Advice to reviewers from the Editorial Board Members of BMC Cardiovascular Disorders

The Editorial Board Member (EBM) of the month, a series of interviews with selected EBMs took place between May 2021 and April 2022 in BMC Cardiovascular Disorders. One of the questions of the interview was:‘’ What is one piece of advice you would give to reviewers as an EBM overseeing peer review ?“ Below are some of the insightful responses of the EBMs (edited for conciseness) that we hope current and aspiring reviewers of all journals will benefit from.

We asked the EBMs of the month of BMC Cardiovascular Disorders the question:

‘’ What is one piece of advice you would give to reviewers as an EBM overseeing peer review ?“ 

Here are their replies:

  • “I would advise reviewers to think about how the manuscript at hand could be improved. The ultimate goal is to make published research better, such that the benefit to the public is maximized. I believe this can be achieved by being unbiased, open-minded, and thorough in assessing submitted work”. Dr Christiana Kartsonaki, senior statistician, Nuffield Department of Population Health, University of Oxford, UK


  • “Treat every manuscript like treating your own paper. It’s vital to not only point out defects, but also to appreciate merits in each piece of work. Reviewers are not just making a choice between Accept and Reject. Instead, reviewers could offer valuable suggestions that are to the point and help authors improve the quality of the paper. Reviewers are not the opponents of authors, but teachers and friends who work side-by-side”. Prof Guo-wei Tu, Chief Physician and Associate Professor of Critical Care Medicine, Zhongshan Hospital, Fudan University, Shanghai, China


  • I would advise reviewers to only commit to the review process if they have the time and required expertise for the specific manuscript. It is disheartening and inconvenient when reviewers agree to handle a manuscript but then don’t return any comments or provide very little feedback to the authors. The reviewing process should be constructive for the authors and it would be more beneficial if more highly experienced scientists were engaging with this”. Dr Stavroula Kanoni, Lecturer in Nutrigenetics and Cardiovascular Health, William Harvey Research Institute, Barts & the London Medical School, Queen Mary University of London, UK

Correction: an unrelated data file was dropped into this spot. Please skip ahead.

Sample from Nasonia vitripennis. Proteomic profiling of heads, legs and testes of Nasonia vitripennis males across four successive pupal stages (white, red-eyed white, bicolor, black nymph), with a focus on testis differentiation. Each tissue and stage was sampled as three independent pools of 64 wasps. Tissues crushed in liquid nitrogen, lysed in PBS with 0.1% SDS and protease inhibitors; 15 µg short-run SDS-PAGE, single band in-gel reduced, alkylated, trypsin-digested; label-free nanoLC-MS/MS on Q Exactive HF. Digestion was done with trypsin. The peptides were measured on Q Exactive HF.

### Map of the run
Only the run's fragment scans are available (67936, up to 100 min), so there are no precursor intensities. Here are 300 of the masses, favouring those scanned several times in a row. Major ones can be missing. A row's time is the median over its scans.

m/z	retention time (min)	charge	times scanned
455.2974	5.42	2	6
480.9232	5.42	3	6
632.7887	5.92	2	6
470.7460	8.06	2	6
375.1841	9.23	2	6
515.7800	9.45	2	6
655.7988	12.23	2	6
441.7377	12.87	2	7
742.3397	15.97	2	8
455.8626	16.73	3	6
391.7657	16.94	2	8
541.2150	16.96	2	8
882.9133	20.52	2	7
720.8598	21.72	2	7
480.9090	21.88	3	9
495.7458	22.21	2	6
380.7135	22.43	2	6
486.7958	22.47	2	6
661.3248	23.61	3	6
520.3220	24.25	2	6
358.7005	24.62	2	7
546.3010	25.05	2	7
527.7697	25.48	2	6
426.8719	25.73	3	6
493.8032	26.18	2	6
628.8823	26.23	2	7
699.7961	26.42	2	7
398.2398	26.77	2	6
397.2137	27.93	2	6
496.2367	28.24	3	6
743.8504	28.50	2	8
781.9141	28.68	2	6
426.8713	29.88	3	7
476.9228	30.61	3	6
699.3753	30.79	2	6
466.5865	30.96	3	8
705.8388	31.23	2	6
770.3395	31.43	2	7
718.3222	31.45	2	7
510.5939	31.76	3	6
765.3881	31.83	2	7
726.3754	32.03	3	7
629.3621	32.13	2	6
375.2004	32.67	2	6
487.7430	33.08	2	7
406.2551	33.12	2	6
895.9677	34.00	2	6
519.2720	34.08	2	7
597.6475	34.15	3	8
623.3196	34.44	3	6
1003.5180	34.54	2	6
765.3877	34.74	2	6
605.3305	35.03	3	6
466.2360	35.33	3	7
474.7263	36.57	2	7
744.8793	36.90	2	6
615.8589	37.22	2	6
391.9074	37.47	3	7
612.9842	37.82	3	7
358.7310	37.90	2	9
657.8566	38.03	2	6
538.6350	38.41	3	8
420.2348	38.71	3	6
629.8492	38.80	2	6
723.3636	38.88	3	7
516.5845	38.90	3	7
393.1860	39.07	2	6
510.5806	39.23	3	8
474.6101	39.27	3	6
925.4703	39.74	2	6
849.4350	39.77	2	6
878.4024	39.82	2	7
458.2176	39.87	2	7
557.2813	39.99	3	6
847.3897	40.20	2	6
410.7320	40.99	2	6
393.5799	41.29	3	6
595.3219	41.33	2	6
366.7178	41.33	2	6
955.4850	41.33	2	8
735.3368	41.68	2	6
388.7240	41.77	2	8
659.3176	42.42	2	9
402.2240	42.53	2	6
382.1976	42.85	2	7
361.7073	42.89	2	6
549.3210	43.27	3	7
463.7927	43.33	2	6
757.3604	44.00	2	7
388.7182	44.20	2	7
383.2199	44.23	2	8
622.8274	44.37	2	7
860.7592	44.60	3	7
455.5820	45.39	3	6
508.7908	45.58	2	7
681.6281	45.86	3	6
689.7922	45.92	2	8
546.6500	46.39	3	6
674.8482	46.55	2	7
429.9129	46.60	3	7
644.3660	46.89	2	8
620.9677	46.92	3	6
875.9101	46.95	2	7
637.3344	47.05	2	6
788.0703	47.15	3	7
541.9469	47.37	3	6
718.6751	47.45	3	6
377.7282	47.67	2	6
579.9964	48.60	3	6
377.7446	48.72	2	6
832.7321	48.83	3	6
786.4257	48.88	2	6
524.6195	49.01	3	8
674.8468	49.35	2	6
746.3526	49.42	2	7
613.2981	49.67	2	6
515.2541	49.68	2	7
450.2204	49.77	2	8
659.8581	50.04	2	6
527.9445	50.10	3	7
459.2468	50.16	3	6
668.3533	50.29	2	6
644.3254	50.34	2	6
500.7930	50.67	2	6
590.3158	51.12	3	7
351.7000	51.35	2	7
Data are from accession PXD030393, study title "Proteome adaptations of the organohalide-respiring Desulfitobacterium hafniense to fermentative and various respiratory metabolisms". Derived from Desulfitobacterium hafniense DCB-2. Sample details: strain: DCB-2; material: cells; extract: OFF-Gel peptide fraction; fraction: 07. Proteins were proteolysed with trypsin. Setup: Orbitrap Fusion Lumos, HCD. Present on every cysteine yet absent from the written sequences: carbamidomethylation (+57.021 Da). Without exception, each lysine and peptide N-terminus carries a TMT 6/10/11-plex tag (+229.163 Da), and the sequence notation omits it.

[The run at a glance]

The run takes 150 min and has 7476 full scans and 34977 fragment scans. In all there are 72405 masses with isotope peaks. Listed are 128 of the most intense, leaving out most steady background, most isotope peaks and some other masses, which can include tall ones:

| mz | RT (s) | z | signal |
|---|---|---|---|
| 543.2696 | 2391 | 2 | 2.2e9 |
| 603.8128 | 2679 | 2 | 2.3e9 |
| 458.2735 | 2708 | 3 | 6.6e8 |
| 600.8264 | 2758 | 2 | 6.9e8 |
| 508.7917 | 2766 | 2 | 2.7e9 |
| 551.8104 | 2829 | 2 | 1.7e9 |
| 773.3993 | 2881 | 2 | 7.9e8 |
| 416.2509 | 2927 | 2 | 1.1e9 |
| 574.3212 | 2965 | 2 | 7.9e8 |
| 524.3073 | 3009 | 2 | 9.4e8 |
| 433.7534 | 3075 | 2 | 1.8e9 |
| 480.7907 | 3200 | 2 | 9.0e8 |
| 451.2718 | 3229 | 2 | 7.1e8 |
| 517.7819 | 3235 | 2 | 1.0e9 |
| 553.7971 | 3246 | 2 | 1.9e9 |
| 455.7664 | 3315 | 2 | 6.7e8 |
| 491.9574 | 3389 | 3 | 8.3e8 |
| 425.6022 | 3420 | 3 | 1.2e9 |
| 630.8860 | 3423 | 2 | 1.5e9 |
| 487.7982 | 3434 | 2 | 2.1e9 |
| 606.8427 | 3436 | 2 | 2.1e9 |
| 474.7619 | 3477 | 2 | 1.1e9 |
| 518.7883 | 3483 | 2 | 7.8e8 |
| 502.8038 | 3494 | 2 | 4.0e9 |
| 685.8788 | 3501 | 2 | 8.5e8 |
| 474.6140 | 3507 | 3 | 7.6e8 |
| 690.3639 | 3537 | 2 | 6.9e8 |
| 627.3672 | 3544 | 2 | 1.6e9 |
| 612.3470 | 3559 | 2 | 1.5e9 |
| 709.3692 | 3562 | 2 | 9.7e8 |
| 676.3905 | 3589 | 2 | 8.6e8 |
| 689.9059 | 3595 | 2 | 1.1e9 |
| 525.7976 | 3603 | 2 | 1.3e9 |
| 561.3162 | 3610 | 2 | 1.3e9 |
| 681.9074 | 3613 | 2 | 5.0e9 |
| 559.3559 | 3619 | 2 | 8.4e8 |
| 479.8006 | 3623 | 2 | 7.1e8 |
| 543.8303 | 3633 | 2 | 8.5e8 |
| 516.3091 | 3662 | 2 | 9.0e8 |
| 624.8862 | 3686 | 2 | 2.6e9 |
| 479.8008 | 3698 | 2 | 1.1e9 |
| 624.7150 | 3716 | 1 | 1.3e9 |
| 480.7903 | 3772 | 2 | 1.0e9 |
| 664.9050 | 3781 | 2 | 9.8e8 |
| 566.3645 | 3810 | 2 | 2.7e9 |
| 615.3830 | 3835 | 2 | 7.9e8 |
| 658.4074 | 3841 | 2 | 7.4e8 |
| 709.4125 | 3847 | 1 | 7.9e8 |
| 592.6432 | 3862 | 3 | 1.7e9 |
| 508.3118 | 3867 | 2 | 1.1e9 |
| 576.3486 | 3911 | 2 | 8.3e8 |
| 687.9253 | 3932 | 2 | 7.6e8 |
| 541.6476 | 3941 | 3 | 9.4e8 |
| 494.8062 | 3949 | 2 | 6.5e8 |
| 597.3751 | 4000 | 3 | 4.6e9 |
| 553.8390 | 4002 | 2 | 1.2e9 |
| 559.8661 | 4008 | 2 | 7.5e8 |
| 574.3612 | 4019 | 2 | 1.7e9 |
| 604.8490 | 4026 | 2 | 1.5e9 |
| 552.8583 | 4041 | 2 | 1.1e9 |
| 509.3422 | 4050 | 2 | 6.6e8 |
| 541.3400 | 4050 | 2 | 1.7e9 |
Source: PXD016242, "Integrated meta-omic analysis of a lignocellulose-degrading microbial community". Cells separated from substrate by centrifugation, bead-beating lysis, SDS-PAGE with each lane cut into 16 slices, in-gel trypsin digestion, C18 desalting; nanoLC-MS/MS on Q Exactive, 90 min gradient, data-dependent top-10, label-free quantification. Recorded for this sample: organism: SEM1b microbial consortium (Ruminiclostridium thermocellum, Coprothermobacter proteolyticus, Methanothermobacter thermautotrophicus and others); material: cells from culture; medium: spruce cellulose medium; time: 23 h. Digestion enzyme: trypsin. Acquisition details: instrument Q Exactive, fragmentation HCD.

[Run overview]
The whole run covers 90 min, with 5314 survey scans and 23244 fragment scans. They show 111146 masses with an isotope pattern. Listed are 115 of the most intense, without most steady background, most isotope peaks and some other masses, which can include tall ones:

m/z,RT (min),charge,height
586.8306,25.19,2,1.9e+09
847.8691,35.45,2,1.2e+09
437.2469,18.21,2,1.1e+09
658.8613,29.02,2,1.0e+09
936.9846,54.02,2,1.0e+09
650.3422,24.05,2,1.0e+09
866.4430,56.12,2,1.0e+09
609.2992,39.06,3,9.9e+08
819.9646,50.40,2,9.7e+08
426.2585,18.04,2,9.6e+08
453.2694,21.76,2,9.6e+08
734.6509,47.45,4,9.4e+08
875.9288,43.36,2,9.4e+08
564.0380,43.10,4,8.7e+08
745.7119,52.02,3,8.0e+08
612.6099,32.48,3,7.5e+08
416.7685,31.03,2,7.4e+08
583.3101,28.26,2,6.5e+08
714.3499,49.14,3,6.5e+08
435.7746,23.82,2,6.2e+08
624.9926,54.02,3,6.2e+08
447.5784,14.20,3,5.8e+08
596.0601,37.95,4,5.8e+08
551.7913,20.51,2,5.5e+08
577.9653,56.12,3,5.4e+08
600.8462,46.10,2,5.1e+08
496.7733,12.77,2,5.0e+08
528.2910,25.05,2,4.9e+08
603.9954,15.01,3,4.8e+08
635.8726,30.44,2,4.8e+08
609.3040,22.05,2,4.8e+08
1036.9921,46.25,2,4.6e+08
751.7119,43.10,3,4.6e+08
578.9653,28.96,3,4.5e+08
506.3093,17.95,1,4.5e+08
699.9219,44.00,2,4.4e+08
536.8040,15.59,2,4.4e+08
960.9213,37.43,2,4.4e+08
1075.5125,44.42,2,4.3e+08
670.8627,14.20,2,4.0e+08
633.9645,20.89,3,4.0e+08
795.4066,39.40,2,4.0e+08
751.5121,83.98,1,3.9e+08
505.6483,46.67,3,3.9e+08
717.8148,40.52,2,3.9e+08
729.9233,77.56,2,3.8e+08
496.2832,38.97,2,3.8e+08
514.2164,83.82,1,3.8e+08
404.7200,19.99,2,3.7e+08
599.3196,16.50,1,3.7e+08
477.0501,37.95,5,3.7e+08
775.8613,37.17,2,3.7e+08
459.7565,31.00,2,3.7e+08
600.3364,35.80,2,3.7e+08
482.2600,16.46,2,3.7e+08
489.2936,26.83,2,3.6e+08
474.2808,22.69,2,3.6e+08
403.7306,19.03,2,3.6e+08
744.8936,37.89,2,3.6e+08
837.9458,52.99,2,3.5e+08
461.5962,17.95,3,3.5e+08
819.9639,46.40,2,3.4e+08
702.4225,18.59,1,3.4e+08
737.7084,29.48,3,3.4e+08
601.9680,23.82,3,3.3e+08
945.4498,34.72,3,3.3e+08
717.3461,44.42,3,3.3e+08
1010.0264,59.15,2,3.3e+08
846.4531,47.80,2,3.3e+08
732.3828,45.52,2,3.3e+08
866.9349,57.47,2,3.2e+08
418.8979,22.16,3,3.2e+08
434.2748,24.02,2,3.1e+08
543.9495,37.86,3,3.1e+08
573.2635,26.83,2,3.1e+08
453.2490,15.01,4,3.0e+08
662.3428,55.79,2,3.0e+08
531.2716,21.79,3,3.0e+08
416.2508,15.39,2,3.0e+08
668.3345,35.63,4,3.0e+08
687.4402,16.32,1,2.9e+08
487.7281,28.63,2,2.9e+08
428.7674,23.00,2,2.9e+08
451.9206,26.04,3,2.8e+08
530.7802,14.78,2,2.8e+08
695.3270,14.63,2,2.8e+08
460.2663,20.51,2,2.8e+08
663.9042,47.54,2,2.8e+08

• “All reviewers, including me, are expected to abide by the ethical guidelines for peer reviewers published by the Committee on Publication Ethics (COPE). They are expected to spend adequate time to avoid missing anything. The history of medicine cannot forget the rejection of Sir Hans Adolf Krebs’ article by a prestigious journal in 1937, where he described the discovery which led him to obtain the Nobel prize. We should not let such egregious or even minor errors at lower scales be repeated”. Prof Elaheh Malakan Rad, Professor of Pediatric Interventional Cardiology, Children’s Medical Center, Tehran University of Medical Sciences, Iran


  • “I would recommend reviewers pay more attention to the content of the paper and the validity of the proposed research rather than focus on the presentation. Some papers are written impeccably, but lack novelty or relevant research. I also suggest taking the right amount of time to review a paper since it is often the result of the authors’ significant effort that must not be disregarded”. Prof Stafano Omboni, Director of the Italian Institute of Telemedicine, Italy and Professor of Cardiology, First Moscow State Medical University, Russia